FYI: The "standards" that most use are the TIA/EIA 568 A/B termination standards.

4

Based on the standards diagram posted in another answer and sourced from Wikipedia, the POE issue with crossover cables comes if the device using POE is using the Mode A standard - which puts biased power over the data pins. If the data pins reverse then the DC voltage gets to the device in reverse polarity, and will not work.

If the wiring is standard straight-through cable, then there should be no issue; and also if the device uses the Mode B standard then the power is sent over other conductors which do not cross over, even if inside a crossover cable.

3

Of course, the wiring scheme is different.

This are the following schemes for Power Over Ethernet (POE) wiring
enter image description here

I have taken this from Wikipedia link here

Note: Please remember that the maximum voltage allowed is 50V and current is .36A which is 18W. So the load you are connecting to should not be drawing more power than this recommended current / voltage levels.

  • 2
    I think the question is asking if they have to be connected differently; not if the signal on the wire is different. In other words, a 568-A on 1 end and a 568-B on another results in a X-over, doesn't matter if it's CAT5/6 or POE, that's why they are a standard, the cable just defines the signal that can be carried over it (you could essentially have the same color code on both ends and it will still work even though it's "wired differently") – txtechhelp Apr 12 '15 at 19:55
  • You are probably correct. But to me a cross over connection or a straight connection shall be decided depending upon what devices you connect on both ends. I read the question as POE specific... :-( – Prasanna Apr 12 '15 at 20:01
  • 50V*0.36A = 18W and not 36W – phuclv Sep 7 '18 at 15:18
2

No; POE does not require any different or special cabling.

  • Upvoted because this is the most direct answer to the OP. – Wranorn Feb 1 '20 at 7:43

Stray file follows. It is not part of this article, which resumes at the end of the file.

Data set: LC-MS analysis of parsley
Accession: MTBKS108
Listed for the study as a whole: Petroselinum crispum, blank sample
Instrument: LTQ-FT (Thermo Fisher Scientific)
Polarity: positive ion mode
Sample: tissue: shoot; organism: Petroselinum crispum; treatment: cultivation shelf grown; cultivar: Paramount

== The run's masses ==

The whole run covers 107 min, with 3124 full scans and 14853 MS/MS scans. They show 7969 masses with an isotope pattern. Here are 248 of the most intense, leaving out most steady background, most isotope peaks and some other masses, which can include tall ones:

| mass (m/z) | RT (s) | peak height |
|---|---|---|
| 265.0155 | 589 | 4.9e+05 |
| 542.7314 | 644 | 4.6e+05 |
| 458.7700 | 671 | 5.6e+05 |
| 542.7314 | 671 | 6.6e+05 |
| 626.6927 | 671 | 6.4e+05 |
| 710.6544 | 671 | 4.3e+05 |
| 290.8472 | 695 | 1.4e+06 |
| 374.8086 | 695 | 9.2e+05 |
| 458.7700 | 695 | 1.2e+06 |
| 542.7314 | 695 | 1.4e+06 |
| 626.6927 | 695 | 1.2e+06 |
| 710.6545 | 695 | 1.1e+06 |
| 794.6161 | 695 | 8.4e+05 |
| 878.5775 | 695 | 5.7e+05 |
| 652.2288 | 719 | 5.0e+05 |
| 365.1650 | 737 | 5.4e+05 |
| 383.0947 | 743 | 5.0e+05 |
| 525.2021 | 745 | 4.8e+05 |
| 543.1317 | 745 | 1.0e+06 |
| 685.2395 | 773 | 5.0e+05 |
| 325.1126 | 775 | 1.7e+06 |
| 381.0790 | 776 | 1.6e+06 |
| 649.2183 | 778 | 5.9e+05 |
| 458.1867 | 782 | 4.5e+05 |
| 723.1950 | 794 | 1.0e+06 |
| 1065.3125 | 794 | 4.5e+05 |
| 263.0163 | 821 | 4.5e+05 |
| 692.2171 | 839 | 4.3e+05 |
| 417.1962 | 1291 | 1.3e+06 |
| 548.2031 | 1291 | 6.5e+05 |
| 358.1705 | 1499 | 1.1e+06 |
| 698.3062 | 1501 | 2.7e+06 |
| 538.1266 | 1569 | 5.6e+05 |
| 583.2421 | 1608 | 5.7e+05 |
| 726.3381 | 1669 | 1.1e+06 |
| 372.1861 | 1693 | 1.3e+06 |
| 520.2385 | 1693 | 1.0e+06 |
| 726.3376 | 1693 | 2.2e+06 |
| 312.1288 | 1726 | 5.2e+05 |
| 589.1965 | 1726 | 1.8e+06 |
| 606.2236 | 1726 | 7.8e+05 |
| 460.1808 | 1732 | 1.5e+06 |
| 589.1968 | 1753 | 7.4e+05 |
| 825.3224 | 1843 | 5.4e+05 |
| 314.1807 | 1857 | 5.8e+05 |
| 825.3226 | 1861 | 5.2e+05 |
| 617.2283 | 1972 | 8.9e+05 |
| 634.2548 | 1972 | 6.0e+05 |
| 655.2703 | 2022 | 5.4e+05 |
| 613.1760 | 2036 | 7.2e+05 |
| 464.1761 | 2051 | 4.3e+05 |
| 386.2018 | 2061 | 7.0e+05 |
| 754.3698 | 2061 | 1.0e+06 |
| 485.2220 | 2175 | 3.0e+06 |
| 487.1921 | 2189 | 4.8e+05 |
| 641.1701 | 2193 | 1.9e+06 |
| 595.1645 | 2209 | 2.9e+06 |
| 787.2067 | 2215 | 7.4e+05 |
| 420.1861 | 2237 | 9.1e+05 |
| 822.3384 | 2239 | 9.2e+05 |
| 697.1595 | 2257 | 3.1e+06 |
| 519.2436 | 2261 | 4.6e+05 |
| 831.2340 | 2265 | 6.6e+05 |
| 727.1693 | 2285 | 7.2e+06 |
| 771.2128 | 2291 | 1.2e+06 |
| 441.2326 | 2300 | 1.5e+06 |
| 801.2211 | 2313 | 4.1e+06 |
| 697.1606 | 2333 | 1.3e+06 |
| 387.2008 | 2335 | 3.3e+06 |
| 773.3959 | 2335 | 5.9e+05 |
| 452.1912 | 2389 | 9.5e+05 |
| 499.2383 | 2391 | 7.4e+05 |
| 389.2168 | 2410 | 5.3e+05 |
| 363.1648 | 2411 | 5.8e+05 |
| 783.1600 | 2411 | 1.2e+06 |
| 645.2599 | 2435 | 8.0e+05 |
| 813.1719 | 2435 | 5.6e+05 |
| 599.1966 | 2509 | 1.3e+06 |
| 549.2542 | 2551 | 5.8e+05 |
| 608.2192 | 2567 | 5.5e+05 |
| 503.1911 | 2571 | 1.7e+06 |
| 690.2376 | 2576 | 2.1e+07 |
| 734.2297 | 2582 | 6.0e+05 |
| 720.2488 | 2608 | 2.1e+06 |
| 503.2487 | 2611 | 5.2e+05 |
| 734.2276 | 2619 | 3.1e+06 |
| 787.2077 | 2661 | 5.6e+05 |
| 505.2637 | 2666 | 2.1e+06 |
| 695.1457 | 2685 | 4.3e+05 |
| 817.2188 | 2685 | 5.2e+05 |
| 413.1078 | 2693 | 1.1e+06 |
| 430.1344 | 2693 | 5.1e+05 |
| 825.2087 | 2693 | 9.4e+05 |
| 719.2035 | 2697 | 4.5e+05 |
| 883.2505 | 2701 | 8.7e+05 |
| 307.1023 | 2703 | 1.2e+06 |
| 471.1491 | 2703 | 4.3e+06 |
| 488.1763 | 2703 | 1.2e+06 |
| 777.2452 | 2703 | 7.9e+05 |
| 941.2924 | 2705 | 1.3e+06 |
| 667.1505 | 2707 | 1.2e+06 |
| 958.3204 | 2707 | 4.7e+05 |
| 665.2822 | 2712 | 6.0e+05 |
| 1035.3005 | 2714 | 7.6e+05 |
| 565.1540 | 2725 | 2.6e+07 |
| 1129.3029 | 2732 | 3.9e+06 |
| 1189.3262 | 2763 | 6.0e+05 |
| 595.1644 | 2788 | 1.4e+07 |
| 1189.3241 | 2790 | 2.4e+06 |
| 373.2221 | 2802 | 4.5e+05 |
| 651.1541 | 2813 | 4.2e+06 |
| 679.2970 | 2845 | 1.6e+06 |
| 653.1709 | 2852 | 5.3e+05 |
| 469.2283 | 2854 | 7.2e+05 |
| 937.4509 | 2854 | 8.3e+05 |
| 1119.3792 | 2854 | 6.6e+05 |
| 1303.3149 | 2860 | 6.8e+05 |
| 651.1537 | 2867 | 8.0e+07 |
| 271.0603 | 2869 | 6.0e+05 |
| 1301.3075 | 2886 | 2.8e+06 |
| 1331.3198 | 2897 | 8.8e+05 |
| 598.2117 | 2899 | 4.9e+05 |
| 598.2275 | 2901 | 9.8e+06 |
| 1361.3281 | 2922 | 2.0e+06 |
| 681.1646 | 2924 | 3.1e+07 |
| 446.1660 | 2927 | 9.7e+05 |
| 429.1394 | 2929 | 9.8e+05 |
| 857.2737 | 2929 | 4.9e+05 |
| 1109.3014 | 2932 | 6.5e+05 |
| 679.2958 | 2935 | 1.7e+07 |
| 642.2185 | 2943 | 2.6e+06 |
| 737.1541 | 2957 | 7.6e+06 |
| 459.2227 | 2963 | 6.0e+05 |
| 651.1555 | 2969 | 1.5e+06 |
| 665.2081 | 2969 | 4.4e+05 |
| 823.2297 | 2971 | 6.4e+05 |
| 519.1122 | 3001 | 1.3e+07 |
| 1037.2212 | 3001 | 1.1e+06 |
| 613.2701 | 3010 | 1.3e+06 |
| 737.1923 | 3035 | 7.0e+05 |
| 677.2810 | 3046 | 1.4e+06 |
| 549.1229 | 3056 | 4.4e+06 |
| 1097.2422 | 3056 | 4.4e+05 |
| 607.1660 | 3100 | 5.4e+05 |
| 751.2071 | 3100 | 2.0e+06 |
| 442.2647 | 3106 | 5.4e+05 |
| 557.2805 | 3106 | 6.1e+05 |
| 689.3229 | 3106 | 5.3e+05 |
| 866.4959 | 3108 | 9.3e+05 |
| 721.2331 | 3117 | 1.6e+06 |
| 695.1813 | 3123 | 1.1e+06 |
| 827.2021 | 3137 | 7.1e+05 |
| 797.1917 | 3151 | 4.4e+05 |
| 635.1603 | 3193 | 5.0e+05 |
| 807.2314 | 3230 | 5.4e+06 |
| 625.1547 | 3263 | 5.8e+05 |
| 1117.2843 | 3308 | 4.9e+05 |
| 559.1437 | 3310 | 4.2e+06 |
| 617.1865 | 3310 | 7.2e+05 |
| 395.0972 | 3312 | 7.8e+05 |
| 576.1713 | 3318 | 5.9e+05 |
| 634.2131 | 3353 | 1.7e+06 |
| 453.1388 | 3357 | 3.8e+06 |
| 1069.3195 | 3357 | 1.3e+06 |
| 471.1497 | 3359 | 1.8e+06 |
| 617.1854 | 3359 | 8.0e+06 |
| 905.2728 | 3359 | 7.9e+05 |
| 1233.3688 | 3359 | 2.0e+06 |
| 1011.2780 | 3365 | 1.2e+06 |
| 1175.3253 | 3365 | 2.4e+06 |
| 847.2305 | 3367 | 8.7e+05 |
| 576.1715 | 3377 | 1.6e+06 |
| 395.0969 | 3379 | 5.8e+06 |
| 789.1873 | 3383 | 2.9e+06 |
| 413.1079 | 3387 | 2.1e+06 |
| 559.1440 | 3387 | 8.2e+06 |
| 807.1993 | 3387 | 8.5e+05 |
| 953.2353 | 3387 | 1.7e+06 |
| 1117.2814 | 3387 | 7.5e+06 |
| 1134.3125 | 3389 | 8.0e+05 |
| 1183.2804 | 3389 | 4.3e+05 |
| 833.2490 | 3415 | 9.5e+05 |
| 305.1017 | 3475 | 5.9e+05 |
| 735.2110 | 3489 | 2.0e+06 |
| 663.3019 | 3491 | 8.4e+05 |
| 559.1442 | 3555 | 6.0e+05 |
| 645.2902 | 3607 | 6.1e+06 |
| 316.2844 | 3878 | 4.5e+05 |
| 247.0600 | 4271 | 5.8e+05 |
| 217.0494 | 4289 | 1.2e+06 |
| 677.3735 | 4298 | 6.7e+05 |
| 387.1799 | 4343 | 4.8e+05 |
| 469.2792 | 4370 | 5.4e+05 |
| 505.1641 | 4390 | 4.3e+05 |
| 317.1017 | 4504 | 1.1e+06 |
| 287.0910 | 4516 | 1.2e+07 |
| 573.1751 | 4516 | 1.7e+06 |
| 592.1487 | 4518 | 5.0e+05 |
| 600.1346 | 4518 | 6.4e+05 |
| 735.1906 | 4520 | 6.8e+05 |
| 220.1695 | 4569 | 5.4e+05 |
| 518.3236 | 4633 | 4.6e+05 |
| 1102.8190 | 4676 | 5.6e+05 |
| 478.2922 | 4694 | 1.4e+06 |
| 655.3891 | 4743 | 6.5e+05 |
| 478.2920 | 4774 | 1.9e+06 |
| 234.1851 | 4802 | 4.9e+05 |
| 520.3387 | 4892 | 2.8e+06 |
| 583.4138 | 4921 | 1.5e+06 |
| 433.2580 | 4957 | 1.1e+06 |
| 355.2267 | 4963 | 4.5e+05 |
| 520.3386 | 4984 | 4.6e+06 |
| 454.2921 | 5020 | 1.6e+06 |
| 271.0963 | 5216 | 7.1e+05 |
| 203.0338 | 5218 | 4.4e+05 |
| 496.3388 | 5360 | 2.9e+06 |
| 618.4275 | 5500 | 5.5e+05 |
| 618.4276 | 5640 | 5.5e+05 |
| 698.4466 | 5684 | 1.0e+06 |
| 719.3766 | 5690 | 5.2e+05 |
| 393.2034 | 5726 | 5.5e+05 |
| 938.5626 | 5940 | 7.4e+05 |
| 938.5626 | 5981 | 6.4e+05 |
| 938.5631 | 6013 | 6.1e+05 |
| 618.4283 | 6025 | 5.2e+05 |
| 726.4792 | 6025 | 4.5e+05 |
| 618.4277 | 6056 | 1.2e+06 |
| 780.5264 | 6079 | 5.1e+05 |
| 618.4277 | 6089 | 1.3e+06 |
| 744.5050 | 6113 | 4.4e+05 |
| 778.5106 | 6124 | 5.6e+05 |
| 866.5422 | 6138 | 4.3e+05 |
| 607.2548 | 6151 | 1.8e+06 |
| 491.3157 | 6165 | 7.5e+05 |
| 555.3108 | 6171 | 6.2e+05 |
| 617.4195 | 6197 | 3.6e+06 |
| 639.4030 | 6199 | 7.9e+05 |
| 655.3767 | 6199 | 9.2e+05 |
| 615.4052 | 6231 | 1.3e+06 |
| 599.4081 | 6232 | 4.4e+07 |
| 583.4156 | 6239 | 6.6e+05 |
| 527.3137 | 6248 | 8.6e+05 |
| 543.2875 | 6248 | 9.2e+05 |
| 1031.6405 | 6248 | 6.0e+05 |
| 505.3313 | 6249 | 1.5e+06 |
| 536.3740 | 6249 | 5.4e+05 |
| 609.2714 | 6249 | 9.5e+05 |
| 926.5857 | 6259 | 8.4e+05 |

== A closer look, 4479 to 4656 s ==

0

If you're talking about the male end (The cable), then no. The devices I've used PoE used the same type of pinout as the ones that had their own power supply. It should be noted that this MIGHT depend on the speed in use, as not all pins are active until you get to gigabit ethernet.

What goes on on the female end (the device), I do not know, but I believe the device has a certain amount of resistance or capacitance between a set of pins, as a PoE-providing switch can detect whether or not it should supply PoE or not.

0

As long as you keep both ends same, it doesn't really matter how you align the wires. You can align them any way you want, but you also have to do this on the other end (if you aren't making a cross-cable).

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    I had this mindset too - until I handed over the project to another team - its complete chaos now - everyone in my team have used different types of connections to make things work - some have crimped only 4 wires and remaining are taped and kept out :-( – Prasanna Apr 12 '15 at 19:58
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    Actually, if you care about signal integrity, it does matter. The twisted pairs need to be kept paired, but other than that, you can do them in any order as long as it's the same on both sides of the cable. – nw. Feb 2 '18 at 18:37
  • Downvoting... Not only keep the twisted pairs paired, but for best result, you need to use proper wiring as shown in LifeBoys answer. Some other variation would work, but above all, each twisted pair should be used for an Ethernet pair... see: pinoutguide.com/Net/ethernet1000baset_pinout.shtml – user1532080 Sep 7 '18 at 13:55